Karuna Sagari and her team had the clarity that one-size does not fit all. They analysed and understood each student before putting them through their regimen. They were apparent that a combination of exposure, training, and dedication was important. Students were motivated to compete with themselves, and the evaluation was not based on comparing one dancer to other, but with their previous performances. The teachers offered a 90-minute class, and the first thirty minutes were devoted to exercises. Physical issues were given immediate attention. The team of teachers at the institute also took care that injuries were best avoided, and solutions based on student’s fitness and stamina building were provided.

“Online classes have been quite challenging, but we have innovated a lot. Individual attention is being paid and the teachers are all eyes and ears during the program. Teaching purifies the Manas (Mind), Vacha (Speech) and Kaya (Body). Shruthi (Knowledge), Yukthi (Understanding a particular child) and Anubhava (Experience) are important for a teacher. Our teachers have drafted individual working programs for each one of the students. Of course, we must remember the fact that the foundation should not be altered while tailoring a course to bring out the best in each student,” added the communicative teacher cum dancer.

The eminent dance teacher had done her first sanchari at the Darukavaneshwarar Temple on the outskirts of Trichy. This ancient temple relates to the story of Shiva as Bikshadanar. The Bhakti Natya Niketan has been hosting the Bikshadanar Utsava at the Perur Patteeswarar Temple in Coimbatore.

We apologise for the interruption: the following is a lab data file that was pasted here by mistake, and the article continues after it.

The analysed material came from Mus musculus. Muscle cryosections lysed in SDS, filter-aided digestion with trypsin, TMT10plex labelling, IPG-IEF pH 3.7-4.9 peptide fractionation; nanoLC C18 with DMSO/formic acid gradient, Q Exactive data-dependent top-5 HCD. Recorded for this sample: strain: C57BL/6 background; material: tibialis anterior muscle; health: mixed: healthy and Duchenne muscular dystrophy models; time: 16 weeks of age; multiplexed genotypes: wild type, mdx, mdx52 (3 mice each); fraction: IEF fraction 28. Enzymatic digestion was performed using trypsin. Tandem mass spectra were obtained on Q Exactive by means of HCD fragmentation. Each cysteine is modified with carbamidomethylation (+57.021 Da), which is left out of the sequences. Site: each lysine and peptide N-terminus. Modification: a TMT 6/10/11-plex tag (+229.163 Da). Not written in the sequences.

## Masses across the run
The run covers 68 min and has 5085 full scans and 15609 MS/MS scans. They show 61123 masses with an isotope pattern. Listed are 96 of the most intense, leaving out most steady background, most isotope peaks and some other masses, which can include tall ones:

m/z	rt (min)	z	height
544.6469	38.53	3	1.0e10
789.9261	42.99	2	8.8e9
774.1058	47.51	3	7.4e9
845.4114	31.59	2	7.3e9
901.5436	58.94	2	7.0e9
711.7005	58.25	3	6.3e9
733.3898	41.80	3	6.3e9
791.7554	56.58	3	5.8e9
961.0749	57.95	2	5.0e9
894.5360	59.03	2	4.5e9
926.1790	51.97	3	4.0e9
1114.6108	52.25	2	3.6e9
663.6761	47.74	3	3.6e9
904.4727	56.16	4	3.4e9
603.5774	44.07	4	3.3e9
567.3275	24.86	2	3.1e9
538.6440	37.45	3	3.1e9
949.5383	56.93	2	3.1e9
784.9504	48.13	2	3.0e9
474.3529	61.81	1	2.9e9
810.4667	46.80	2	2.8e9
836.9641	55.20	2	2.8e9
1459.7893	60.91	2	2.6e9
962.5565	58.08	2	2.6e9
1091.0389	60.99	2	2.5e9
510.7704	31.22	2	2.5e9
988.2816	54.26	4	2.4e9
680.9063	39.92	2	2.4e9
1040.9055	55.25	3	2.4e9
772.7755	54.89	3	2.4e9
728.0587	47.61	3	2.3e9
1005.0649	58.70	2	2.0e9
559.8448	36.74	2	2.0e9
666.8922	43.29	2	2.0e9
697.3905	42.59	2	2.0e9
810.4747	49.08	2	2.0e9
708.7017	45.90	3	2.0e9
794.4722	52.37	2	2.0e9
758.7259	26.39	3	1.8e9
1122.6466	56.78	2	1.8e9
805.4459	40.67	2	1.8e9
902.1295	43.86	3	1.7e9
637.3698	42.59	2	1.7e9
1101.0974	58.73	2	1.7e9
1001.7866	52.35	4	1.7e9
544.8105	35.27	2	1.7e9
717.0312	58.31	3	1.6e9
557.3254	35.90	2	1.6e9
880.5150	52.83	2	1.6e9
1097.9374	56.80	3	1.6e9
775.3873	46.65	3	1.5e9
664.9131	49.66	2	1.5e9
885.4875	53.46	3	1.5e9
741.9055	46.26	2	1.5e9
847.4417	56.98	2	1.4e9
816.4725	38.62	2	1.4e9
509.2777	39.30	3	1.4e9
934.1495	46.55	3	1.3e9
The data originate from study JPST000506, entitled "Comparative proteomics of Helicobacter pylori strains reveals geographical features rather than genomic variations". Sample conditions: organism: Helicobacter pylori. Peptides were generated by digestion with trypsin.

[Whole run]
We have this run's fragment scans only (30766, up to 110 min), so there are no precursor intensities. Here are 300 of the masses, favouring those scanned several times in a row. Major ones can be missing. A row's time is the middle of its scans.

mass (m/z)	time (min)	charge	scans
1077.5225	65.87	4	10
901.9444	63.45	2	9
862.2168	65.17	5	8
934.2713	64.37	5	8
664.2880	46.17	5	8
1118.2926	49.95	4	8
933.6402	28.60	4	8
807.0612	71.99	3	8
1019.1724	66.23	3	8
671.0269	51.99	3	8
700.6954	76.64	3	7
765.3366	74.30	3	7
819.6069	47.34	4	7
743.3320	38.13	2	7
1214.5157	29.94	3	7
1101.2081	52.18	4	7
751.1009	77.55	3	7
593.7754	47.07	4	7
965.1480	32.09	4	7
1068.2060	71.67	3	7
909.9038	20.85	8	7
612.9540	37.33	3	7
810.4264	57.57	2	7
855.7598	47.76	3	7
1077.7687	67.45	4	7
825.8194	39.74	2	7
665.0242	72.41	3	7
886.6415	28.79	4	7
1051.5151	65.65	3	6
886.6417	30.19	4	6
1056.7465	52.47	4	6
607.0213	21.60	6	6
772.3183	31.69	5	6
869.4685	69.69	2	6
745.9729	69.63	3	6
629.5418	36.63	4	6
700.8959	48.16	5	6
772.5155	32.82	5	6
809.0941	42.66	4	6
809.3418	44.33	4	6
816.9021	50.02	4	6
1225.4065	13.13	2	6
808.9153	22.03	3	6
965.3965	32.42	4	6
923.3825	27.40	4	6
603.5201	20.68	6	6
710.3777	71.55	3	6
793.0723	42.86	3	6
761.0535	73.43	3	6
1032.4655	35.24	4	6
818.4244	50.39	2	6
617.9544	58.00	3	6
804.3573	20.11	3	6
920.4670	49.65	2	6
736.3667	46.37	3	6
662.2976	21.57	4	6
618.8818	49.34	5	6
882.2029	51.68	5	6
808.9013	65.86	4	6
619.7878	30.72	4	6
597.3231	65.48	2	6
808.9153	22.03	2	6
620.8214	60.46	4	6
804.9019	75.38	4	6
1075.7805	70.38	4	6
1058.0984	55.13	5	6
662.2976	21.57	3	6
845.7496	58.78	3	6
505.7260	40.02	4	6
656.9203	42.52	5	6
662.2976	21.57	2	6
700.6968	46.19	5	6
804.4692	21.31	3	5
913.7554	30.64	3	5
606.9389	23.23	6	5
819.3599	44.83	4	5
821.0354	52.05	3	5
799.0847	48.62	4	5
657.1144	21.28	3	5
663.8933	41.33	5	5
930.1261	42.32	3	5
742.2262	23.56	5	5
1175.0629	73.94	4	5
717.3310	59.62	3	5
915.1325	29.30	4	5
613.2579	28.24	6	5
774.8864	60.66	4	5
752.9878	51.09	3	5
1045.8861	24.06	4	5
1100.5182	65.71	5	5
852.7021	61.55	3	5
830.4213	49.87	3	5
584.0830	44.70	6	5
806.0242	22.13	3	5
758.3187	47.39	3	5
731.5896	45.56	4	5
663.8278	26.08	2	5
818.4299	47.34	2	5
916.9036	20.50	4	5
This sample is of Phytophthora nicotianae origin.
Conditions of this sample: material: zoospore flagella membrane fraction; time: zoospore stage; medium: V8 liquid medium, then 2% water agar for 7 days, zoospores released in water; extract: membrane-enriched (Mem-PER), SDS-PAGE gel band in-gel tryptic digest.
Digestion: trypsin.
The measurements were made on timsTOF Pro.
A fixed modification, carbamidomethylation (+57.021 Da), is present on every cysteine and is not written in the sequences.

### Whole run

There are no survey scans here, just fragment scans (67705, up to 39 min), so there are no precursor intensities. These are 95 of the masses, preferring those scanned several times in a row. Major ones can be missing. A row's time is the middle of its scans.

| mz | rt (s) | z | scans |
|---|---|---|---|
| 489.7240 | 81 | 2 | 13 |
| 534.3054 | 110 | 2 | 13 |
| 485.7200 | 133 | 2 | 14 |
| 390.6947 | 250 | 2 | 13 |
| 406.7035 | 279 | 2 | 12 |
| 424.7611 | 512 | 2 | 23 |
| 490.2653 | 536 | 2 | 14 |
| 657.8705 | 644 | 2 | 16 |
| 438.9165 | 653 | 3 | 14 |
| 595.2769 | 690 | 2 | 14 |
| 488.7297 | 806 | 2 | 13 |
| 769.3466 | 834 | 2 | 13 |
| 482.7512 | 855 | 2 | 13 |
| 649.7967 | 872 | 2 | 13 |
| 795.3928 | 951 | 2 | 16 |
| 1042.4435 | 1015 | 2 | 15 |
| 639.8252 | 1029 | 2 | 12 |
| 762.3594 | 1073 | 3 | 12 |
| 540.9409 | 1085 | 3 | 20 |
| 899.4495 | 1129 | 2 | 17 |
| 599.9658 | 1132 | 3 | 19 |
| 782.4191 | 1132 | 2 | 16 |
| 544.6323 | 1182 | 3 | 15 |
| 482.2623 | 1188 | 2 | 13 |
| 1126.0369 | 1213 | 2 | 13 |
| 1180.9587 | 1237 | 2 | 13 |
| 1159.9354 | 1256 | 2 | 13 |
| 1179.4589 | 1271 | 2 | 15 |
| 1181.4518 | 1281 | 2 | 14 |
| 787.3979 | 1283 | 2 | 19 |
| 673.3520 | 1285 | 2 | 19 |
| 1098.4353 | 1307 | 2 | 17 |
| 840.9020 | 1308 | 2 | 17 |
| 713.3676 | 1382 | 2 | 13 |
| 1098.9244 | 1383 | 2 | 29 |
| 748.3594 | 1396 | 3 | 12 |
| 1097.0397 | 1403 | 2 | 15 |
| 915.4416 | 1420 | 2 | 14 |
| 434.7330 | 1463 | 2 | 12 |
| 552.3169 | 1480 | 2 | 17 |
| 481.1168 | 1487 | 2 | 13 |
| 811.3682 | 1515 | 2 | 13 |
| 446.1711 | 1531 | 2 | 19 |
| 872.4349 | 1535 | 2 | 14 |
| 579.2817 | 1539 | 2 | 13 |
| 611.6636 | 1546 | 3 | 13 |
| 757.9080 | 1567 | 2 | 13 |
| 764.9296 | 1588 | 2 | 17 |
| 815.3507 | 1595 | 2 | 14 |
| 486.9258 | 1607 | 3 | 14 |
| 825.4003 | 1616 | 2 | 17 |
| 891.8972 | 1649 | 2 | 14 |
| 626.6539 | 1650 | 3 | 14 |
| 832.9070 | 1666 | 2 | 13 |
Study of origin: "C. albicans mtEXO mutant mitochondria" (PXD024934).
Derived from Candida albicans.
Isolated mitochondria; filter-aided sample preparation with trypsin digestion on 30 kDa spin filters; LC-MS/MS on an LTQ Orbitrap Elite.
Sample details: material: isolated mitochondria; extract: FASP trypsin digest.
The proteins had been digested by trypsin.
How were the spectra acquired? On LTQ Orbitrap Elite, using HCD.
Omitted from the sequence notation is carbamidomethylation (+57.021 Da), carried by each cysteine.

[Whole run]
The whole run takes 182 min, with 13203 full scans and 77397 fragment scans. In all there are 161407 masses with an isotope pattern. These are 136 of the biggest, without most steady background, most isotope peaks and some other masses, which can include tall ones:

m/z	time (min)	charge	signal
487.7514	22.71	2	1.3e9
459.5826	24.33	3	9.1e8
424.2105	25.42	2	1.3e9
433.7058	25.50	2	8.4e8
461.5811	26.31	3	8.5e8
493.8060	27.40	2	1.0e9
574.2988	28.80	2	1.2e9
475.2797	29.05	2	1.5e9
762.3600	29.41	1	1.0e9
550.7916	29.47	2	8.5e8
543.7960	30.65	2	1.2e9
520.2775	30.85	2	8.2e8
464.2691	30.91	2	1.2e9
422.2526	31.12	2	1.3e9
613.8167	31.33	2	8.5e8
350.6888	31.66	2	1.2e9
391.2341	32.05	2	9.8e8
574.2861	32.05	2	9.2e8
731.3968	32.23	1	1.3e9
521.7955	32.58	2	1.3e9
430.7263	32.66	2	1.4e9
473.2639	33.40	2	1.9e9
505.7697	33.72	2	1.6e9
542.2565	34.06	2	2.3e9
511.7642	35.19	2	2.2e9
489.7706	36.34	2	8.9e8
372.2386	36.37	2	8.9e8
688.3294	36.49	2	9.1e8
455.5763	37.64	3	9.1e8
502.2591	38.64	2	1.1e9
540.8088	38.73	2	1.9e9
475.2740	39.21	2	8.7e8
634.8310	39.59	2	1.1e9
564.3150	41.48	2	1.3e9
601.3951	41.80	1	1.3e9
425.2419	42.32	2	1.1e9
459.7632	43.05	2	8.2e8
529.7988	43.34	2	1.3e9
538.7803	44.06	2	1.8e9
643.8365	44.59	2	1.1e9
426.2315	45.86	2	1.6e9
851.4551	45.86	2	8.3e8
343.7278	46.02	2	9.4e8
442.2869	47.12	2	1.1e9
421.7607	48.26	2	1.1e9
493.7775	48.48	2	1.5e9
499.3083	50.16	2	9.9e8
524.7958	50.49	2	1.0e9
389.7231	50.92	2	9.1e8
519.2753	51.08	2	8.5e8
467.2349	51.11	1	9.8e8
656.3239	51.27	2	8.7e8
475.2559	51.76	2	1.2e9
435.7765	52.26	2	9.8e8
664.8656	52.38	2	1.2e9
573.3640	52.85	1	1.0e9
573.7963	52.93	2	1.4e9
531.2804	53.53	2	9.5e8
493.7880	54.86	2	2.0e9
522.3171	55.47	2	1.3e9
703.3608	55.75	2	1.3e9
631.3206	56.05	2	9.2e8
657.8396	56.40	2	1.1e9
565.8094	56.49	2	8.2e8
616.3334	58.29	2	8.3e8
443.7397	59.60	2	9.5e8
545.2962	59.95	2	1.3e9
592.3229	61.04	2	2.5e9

The institution sourced the jewellery required from the Nagarkoil region. The creative teacher ensured that monotony is broken in every aspect connected with the institution founded by her. Even the uniforms were made attractive. Bagru prints (Same prints in different colours) were used to add innovation to the uniforms used at Bhakti Natya Niketan.

The annual camps conducted by Karuna Sagari are complete workshops. They have been going on for over a decade. Experts and craftsman like Olaiyya were invited for the purpose of making the camps fruitful. The DNA of Karuna Sagari was full of music. Her grandaunt Salem Jayalakshmi was a renowned musician. The dancer’s mother and her grandmother were part of the aristocratic Suramangalam family from Salem. They had learnt the dance from the best of teachers of their time.

Karuna Sagari’s production on the river Noyyal (Central tributary of River Kaveri in Tamil Nadu) is quite popular with the lovers of dance and environmentalists alike. One can be assured that the genealogy of the dancers will be taken forward by the amazing dancer-teacher Karuna Sagari.

Mr. Rajesh Govindarajulu is one of the founding members of the Verandah Club Pvt. Ltd. He is a leading columnist, historian, jeweler, entrepreneur, and a heritage enthusiast who is earnestly working to revive the past in the light of the present. Experiential learning about the history of Coimbatore is his main course of interest and he is also a panel member of many colleges in the city.